Here’s how it works in New Zealand per our NZ friend Barry …
* ease of voter registration. The law requires that everyone over the age 18 register on the electoral roll. However if you haven’t registered, you can do so when you go to vote. It only takes a few minutes.
* no queueing. Polling places are set up everywhere including churches, mosques, schools, community centres, shopping malls etc. I’ve voted every three years in every nation and local election since 1972 in four different electorates (voting districts) and I’ve never had to wait for more than five minutes, and those occasions were at peak times. .
* polling day is always on a Saturday as fewer people work on that day. Polling booths are open from 7am to 7pm on polling day and most are open every day in the two weeks prior to polling day
* you can vote outside of the electorate you’re registered in
* voter ID is not required, but bringing in the ID that is mailed out to every registered voter at the commencement of each election cycle will cut about a minute off the voting process.
* it’s a simple process to register for postal voting and telephone voting and the vote(s) can be cast any time in the month prior to polling day. It’s also possible to nominate someone to vote on your behalf if your disability is such that you can not vote in person
Voter fraud is extremely rare and there never has been a coordinated attempt of voter fraud. Ease of voting takes priority over everything else as that is seen as absolutely vital for democracy.
Additionally gerrymandering does not occur as electoral boundaries are determined by an independent non political commission consisting of a high Court judge, the head of the Statistics Department, a number of other civil servants whose roles I don’t recall at this moment, and one person representing the governing political parties and one person representing the opposition parties.
Restrictions around voting that’s seen in some American states is unfathomable to us. The only restriction here is that it is an offense to display political party advertising of any type (including insignia, badges etc) on polling day.
And here’s how it works in Australia, per our Australian friend Andrea …
Every eligible person MUST vote. Because of that necessity, voting has been made as easy as possible. We always vote on a Saturday, so most people /can/ vote. We have voting booths in almost every school hall or community centre Australia wide, so there’s always a voting place near at hand. We also have postal ballots.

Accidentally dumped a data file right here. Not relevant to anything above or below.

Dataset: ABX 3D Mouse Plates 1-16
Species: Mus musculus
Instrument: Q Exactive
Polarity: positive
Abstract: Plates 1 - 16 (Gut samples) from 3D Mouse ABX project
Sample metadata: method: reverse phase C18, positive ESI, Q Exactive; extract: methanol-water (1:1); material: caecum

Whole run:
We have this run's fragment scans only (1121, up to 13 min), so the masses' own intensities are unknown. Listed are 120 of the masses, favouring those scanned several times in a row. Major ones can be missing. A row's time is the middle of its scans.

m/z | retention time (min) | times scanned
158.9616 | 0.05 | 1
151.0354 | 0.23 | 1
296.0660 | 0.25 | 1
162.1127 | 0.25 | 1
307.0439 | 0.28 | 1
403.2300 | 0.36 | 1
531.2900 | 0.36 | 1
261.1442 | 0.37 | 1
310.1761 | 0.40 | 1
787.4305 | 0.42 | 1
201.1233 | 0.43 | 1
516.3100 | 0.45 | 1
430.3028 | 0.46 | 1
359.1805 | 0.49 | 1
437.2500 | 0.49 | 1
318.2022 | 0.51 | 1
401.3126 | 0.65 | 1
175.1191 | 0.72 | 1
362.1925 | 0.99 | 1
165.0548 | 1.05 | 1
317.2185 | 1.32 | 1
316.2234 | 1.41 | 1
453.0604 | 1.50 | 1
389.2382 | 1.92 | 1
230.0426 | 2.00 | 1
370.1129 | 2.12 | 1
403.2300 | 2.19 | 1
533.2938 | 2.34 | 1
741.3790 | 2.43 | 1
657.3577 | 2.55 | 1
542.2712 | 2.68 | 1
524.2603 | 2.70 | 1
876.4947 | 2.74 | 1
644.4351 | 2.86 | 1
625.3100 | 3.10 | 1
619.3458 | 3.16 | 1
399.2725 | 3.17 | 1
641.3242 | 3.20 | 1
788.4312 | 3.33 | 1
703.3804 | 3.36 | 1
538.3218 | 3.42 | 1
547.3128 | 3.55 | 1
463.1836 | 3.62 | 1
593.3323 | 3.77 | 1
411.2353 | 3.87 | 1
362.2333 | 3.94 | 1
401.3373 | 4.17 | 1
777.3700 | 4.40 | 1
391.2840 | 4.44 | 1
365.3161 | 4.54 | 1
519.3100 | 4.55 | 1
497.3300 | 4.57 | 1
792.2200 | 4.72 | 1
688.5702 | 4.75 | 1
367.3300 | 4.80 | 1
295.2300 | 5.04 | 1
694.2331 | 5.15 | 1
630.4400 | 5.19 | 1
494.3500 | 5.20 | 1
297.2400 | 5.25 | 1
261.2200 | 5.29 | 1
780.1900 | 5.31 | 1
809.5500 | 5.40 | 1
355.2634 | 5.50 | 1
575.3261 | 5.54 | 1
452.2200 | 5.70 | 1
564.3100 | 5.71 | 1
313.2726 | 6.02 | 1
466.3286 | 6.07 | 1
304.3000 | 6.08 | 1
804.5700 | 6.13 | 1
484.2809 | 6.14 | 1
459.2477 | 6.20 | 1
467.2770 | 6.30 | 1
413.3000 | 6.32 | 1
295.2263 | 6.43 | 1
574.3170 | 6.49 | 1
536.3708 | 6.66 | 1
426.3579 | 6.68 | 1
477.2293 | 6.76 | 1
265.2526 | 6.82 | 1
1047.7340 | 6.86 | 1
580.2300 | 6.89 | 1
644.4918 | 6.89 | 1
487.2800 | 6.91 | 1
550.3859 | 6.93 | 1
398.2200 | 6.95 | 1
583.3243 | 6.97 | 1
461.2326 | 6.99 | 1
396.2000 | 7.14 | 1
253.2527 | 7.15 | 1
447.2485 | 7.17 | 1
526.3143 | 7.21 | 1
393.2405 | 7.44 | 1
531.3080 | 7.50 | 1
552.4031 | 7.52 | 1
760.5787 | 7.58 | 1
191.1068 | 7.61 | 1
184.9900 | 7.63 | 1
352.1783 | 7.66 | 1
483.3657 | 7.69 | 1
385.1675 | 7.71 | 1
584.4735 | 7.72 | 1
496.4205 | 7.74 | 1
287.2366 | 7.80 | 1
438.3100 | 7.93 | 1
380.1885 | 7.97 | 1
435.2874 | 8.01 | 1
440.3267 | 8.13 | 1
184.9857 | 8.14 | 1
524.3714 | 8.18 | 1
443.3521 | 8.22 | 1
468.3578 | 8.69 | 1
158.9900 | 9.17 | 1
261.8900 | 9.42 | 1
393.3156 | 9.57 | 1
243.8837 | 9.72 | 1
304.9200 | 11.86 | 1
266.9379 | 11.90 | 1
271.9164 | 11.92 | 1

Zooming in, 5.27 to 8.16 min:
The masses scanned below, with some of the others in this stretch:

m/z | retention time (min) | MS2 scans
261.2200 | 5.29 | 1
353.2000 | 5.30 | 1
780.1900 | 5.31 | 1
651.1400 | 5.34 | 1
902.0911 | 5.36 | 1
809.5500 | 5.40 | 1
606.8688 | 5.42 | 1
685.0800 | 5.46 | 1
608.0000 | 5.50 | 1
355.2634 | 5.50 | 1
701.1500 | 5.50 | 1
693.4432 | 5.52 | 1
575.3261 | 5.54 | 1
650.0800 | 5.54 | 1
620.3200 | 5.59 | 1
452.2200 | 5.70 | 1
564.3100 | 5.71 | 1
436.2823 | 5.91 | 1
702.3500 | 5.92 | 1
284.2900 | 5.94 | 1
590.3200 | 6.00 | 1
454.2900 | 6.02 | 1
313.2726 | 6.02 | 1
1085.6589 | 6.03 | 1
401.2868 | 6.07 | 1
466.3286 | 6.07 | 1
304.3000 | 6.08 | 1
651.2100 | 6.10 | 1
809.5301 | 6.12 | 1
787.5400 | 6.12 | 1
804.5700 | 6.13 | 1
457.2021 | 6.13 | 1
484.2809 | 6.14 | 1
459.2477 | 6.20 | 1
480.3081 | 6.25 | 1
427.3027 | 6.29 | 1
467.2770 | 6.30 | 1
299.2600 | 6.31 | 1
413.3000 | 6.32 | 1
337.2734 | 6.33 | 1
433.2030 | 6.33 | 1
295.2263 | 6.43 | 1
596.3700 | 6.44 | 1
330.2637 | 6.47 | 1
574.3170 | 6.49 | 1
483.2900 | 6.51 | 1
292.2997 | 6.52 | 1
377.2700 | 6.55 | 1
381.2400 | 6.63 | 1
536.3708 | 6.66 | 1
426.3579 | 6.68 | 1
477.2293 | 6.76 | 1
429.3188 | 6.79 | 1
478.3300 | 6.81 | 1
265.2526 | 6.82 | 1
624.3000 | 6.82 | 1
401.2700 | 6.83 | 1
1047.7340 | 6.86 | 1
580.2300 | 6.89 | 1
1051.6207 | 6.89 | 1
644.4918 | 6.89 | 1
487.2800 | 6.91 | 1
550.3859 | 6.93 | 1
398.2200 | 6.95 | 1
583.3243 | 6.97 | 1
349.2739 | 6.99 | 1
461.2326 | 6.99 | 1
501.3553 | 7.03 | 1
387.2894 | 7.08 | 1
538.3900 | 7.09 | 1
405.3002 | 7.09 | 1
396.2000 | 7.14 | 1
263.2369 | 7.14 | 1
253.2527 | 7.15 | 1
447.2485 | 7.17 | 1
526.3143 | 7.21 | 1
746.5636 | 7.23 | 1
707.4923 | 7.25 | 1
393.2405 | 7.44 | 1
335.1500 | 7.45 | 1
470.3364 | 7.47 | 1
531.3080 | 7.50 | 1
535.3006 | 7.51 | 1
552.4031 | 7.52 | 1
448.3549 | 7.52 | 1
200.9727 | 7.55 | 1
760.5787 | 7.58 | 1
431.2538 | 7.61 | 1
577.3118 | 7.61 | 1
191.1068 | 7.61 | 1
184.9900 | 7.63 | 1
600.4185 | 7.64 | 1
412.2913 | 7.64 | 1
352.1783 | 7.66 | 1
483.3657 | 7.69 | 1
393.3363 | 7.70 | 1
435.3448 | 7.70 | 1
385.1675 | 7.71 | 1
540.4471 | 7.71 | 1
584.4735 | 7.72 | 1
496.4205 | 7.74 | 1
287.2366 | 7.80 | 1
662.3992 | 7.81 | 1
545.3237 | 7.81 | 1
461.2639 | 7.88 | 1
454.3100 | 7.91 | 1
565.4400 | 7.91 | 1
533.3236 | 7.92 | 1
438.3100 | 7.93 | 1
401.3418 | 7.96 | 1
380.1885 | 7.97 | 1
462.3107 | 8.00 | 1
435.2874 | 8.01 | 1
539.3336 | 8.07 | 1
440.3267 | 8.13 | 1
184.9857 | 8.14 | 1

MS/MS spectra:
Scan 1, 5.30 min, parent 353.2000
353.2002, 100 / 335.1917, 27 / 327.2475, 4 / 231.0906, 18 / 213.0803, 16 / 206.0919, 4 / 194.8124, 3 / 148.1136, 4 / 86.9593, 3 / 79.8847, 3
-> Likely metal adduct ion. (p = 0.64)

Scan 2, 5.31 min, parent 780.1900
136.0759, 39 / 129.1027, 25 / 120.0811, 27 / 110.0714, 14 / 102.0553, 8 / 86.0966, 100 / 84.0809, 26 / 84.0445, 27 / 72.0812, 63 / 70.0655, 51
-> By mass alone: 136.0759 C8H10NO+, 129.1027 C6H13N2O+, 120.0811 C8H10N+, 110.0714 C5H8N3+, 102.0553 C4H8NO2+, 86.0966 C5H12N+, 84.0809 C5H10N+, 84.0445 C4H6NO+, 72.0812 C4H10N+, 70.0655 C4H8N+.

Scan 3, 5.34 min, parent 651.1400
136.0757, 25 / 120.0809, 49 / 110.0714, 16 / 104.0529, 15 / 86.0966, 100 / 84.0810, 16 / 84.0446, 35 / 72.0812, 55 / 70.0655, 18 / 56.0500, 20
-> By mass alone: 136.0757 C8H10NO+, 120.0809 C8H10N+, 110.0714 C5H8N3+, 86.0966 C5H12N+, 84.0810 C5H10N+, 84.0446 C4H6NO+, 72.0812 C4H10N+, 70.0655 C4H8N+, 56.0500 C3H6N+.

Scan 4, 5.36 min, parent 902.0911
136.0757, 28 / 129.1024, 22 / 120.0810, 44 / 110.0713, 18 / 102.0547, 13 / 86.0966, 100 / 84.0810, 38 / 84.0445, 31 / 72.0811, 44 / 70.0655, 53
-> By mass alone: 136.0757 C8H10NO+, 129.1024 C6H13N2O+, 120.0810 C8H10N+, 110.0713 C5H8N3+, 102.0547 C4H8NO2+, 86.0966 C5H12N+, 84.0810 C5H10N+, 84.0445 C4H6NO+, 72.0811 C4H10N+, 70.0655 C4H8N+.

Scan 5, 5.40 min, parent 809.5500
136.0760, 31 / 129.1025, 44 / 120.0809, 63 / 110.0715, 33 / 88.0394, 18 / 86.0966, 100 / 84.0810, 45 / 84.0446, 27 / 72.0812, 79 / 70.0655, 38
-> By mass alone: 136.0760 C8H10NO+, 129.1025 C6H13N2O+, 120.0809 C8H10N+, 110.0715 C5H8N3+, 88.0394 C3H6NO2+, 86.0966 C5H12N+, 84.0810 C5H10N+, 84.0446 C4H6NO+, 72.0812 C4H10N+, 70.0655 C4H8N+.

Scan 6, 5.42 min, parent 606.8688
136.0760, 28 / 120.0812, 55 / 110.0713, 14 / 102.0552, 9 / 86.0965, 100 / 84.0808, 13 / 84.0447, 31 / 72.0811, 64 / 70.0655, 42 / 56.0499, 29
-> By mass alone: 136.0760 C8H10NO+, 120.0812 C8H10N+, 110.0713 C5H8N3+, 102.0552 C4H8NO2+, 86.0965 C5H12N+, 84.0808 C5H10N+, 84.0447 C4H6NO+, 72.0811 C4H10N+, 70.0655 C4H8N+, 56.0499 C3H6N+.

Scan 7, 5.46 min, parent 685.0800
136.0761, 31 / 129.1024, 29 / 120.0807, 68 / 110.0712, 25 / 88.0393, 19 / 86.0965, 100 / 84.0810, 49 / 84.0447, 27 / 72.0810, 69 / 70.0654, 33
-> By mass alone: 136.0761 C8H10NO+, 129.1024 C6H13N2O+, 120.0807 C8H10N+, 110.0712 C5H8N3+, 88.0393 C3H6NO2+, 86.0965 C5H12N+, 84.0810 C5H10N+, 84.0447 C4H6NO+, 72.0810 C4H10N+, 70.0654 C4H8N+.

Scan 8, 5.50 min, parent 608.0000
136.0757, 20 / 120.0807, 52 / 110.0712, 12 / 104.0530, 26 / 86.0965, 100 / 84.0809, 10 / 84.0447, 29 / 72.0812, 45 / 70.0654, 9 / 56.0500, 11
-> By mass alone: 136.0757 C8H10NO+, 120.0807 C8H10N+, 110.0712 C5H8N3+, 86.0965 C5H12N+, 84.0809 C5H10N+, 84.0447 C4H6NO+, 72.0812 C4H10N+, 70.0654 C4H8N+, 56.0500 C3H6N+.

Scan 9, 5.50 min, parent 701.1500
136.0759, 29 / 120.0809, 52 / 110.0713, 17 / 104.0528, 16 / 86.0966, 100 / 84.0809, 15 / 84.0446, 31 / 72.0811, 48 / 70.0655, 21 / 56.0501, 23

And we have consequences for not voting…but…the punishment for not voting is a $50 slap on the wrist!
We have no voter fraud as far as I know, and while Australians might grumble at having to make time to vote, we all DOT IT.
Are all Australians fully aware of the policies and issues of the day? Nope. Does majority rule always get it right? Nope. But at least there /is/ majority rule. Our country isn’t driven by extreme factions of either the left or the right because compulsory voting /moderates/ those extremes.
Is the US even aware of how far it’s drifting from the principles of democracy?????
And here’s how it works in the United States …
Well, never mind, for it varies so greatly from state-to-state and further varies depending on a) level of wealth, b) colour of skin, c) education level, d) age, e) length of toenails (okay, maybe I’m being a bit facetious with that last one). But nowhere … NOWHERE in the United States is it as painless to cast a vote as it is in either New Zealand or Australia. And it is getting more and more painful, time-consuming and difficult every year, at least in some states. Voting in the U.S. is highly discriminatory in this, the year 2022, the 235th year since the U.S. Constitution was ratified. This level of difficulty could explain the low voter turnout … often barely over 50% and often less than 50% in mid-term election years.
You’ll notice the spike in 2020 when, due to the pandemic, most states made postal voting available to more people. This year, many of those concessions have been reversed, and most every state in the nation has imposed more restrictive measures including enhanced voter ID requirements, travel restrictions, fewer polling places (resulting in longer wait times), fewer drop boxes, purging voter registration lists, and much more. A disabled, elderly person or a college student in some states has almost no chance of being able to make their voice heard.
Thanks to Barry and Andrea for showing us how a truly democratic voting system works. We can hope that someday the people of this nation will put the good of the country ahead of their partisanship and demand that we make it easier rather than harder. Don’t hold your breath, though.